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Progress at Durban but no action for nine years

The ‘Durban Platform’ may become as commonly known as the Kyoto Protocol, following a loose agreement at this month’s Durban climate change summit on a plan to work towards a global climate strategy. The plan is to agree the strategy by 2015 and for it to start in 2020.

Cleaner ship fuels – it’s about time!

Sketch of some documents (default image for news

By Kerstin Meyer - T&E senior campaigner

It seemed the wrong way round when the Commission came under heavy lobby-fire earlier this year over the issue of new sulphur limits for marine fuel. Typically when it comes to international areas like shipping, industry lobbyists always call for an international agreement instead of European legislation. Since these international bodies tend to work extremely slowly that usually means nothing really happens for the next 10 or 20 years, but in this case that was not true. In 2008 the International Maritime Organisation (IMO) agreed some fairly substantial air pollution rules. And now the shipping industry is calling on European policy-makers to ignore the agreement and set their own – weaker – standards.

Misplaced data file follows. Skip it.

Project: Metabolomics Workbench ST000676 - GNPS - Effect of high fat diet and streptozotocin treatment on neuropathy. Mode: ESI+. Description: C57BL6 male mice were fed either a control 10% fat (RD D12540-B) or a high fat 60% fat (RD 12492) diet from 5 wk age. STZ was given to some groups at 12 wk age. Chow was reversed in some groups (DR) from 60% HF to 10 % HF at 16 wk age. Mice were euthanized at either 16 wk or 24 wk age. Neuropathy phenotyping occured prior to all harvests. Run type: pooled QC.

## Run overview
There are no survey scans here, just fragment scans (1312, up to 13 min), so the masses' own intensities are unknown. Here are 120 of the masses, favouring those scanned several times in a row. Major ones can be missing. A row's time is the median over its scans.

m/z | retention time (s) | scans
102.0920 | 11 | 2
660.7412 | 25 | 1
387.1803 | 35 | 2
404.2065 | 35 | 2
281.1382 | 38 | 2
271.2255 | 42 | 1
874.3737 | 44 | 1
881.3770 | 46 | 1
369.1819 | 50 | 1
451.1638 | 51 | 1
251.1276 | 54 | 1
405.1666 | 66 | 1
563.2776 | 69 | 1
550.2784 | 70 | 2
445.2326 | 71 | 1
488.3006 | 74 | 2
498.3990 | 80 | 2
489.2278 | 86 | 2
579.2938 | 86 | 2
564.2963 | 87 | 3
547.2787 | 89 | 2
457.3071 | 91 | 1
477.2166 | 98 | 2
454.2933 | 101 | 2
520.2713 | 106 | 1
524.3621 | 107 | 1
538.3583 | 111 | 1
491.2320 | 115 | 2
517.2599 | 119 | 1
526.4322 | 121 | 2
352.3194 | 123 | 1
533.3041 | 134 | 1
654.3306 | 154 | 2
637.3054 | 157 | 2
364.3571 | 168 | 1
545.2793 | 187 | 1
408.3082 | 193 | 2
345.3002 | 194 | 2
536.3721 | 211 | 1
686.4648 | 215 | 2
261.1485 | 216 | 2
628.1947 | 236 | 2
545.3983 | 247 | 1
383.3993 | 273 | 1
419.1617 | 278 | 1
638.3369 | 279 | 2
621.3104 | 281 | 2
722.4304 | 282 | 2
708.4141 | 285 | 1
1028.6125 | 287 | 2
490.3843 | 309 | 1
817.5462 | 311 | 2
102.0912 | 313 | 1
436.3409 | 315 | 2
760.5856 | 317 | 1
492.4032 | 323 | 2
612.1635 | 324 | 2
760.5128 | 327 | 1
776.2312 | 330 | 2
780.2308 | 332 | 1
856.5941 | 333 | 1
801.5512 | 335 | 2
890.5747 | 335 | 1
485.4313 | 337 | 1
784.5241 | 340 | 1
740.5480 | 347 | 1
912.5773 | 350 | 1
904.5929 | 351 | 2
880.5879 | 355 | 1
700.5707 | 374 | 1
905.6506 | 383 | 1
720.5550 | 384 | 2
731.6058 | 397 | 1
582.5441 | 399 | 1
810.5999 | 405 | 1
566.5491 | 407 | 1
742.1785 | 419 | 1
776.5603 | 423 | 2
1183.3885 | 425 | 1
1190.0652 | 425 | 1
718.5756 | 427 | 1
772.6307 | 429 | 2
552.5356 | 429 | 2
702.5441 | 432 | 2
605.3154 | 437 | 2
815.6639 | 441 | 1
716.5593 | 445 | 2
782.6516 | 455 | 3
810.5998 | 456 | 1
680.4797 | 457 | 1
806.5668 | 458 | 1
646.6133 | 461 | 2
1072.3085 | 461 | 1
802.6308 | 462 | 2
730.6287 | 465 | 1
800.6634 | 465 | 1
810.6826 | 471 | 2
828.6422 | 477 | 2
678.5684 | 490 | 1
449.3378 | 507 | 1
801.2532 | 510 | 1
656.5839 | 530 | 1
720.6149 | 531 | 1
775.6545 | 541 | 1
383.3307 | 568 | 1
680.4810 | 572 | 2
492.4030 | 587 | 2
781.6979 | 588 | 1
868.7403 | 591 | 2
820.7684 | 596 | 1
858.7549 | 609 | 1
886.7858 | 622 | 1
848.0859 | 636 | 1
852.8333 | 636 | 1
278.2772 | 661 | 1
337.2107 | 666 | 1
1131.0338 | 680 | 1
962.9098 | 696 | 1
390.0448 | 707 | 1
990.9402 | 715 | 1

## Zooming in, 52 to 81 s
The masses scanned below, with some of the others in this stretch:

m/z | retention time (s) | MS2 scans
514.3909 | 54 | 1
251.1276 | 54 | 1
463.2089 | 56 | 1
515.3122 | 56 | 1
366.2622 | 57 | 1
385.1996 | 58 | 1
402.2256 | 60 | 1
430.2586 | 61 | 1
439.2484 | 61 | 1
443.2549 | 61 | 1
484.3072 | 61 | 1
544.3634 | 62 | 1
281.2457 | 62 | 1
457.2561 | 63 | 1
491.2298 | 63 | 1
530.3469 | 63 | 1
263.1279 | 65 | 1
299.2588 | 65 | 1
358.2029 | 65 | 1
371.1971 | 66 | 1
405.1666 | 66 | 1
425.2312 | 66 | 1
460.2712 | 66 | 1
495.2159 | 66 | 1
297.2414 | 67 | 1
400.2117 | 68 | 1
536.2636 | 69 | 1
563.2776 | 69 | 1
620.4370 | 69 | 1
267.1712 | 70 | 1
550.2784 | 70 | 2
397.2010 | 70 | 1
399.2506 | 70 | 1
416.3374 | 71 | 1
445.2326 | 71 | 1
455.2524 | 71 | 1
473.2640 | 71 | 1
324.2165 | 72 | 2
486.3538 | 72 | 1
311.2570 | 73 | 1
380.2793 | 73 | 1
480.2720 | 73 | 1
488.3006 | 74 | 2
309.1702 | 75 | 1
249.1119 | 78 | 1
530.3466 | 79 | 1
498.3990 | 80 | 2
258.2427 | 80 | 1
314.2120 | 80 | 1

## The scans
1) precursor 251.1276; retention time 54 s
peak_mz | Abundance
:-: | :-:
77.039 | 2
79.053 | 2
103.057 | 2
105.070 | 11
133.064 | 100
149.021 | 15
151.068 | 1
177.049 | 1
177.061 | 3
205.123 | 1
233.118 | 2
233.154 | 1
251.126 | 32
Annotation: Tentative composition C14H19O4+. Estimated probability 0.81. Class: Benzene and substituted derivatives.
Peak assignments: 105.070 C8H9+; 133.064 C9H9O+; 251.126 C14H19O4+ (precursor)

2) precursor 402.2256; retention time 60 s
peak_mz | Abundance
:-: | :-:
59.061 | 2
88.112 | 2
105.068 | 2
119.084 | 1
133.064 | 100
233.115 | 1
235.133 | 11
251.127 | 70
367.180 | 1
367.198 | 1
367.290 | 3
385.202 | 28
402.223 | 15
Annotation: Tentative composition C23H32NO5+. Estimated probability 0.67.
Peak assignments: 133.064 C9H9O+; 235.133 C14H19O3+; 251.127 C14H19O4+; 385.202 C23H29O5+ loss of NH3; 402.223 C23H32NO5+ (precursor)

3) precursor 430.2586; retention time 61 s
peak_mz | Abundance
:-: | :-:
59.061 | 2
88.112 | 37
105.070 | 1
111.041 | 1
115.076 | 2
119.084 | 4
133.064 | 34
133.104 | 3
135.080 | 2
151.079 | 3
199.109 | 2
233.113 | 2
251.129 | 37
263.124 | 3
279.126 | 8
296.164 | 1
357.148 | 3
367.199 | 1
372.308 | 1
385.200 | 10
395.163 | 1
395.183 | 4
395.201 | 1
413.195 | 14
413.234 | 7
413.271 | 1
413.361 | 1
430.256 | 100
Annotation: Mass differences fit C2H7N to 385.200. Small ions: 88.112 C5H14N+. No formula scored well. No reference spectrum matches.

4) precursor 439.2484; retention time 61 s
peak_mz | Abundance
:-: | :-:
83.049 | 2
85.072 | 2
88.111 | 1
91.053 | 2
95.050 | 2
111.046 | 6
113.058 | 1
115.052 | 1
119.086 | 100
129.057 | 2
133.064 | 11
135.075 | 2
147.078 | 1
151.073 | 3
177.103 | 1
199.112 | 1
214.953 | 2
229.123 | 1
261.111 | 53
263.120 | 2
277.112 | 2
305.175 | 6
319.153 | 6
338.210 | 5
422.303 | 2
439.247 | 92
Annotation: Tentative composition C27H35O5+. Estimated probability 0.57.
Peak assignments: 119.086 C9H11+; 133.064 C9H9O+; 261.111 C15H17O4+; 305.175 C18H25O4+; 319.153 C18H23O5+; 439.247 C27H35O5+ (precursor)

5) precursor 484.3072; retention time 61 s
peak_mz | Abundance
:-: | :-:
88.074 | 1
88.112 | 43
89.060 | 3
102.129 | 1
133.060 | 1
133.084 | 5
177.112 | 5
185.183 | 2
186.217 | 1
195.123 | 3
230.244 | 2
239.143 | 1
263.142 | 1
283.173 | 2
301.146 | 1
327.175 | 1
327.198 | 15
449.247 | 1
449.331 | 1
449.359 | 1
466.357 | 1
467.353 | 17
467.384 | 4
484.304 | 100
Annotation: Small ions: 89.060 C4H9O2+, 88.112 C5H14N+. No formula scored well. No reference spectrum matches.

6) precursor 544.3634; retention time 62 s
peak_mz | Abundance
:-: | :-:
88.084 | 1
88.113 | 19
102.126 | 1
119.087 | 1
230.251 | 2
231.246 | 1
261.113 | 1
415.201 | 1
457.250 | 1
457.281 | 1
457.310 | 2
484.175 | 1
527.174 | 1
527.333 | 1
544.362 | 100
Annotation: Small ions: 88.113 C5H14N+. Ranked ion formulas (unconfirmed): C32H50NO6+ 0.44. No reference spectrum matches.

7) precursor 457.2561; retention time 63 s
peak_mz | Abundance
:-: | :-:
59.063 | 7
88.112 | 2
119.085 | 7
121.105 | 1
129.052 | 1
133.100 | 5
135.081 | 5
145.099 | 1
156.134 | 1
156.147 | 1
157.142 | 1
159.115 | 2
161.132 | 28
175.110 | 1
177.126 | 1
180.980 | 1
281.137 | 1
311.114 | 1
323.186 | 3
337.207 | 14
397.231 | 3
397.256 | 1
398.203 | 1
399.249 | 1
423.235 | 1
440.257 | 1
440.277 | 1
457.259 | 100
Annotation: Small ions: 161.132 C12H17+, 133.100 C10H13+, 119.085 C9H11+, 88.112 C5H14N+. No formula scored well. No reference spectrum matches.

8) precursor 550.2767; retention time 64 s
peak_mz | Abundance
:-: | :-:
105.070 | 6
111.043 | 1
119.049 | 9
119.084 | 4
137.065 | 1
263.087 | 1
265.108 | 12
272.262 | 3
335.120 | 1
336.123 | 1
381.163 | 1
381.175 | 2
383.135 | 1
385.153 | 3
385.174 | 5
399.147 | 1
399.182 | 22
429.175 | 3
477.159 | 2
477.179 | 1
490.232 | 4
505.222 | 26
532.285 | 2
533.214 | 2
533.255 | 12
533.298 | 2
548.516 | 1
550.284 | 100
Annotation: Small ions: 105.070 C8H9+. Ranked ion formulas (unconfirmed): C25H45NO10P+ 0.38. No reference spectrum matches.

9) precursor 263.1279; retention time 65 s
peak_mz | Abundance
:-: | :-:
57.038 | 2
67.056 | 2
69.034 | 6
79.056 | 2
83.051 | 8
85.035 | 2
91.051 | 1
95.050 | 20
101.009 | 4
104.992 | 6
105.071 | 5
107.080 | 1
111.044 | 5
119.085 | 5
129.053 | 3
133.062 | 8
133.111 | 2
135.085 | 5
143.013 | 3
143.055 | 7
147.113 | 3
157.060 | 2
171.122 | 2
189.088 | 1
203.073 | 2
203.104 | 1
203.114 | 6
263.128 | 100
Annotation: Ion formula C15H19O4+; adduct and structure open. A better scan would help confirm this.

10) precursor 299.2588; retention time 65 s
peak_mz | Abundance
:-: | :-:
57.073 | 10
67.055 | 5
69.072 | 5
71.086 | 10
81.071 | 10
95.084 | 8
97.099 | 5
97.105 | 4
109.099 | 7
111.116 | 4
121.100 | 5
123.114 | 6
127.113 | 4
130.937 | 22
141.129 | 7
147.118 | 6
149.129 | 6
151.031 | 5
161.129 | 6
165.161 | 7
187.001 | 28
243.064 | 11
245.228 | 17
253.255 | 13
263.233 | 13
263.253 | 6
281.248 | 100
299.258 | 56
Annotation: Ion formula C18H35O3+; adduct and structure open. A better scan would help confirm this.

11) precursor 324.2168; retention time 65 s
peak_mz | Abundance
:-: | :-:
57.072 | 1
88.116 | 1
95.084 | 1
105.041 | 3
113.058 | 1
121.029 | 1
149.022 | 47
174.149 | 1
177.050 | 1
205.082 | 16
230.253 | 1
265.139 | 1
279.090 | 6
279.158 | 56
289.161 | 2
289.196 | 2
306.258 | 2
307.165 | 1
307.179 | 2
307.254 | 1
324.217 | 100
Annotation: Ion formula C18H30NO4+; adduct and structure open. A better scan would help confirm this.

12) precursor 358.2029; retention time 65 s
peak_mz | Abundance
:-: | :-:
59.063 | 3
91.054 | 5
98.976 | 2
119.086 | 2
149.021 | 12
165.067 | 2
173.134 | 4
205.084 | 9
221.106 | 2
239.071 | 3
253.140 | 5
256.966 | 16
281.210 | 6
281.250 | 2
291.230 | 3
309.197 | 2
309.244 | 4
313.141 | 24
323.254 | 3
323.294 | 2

Seminar on slow steaming and speed limits for shipping

Tuesday, October 4, 2011 -
09:30 to 16:30
Square de Meeûs 1
B-1000 Brussels

Setting mandatory global and regional speed limits for shipping is legally and technically feasible and does not require major administrative and economic burdens for enforcement. Reduced speed results in dramatic reductions in ship emissions - CO2, air pollution and particulates - and does not pose technical, operational or safety dangers. These were the main conclusions of a 4 October seminar on ship speed limits organised in Brussels by Transport & Environment and Seas at Risk.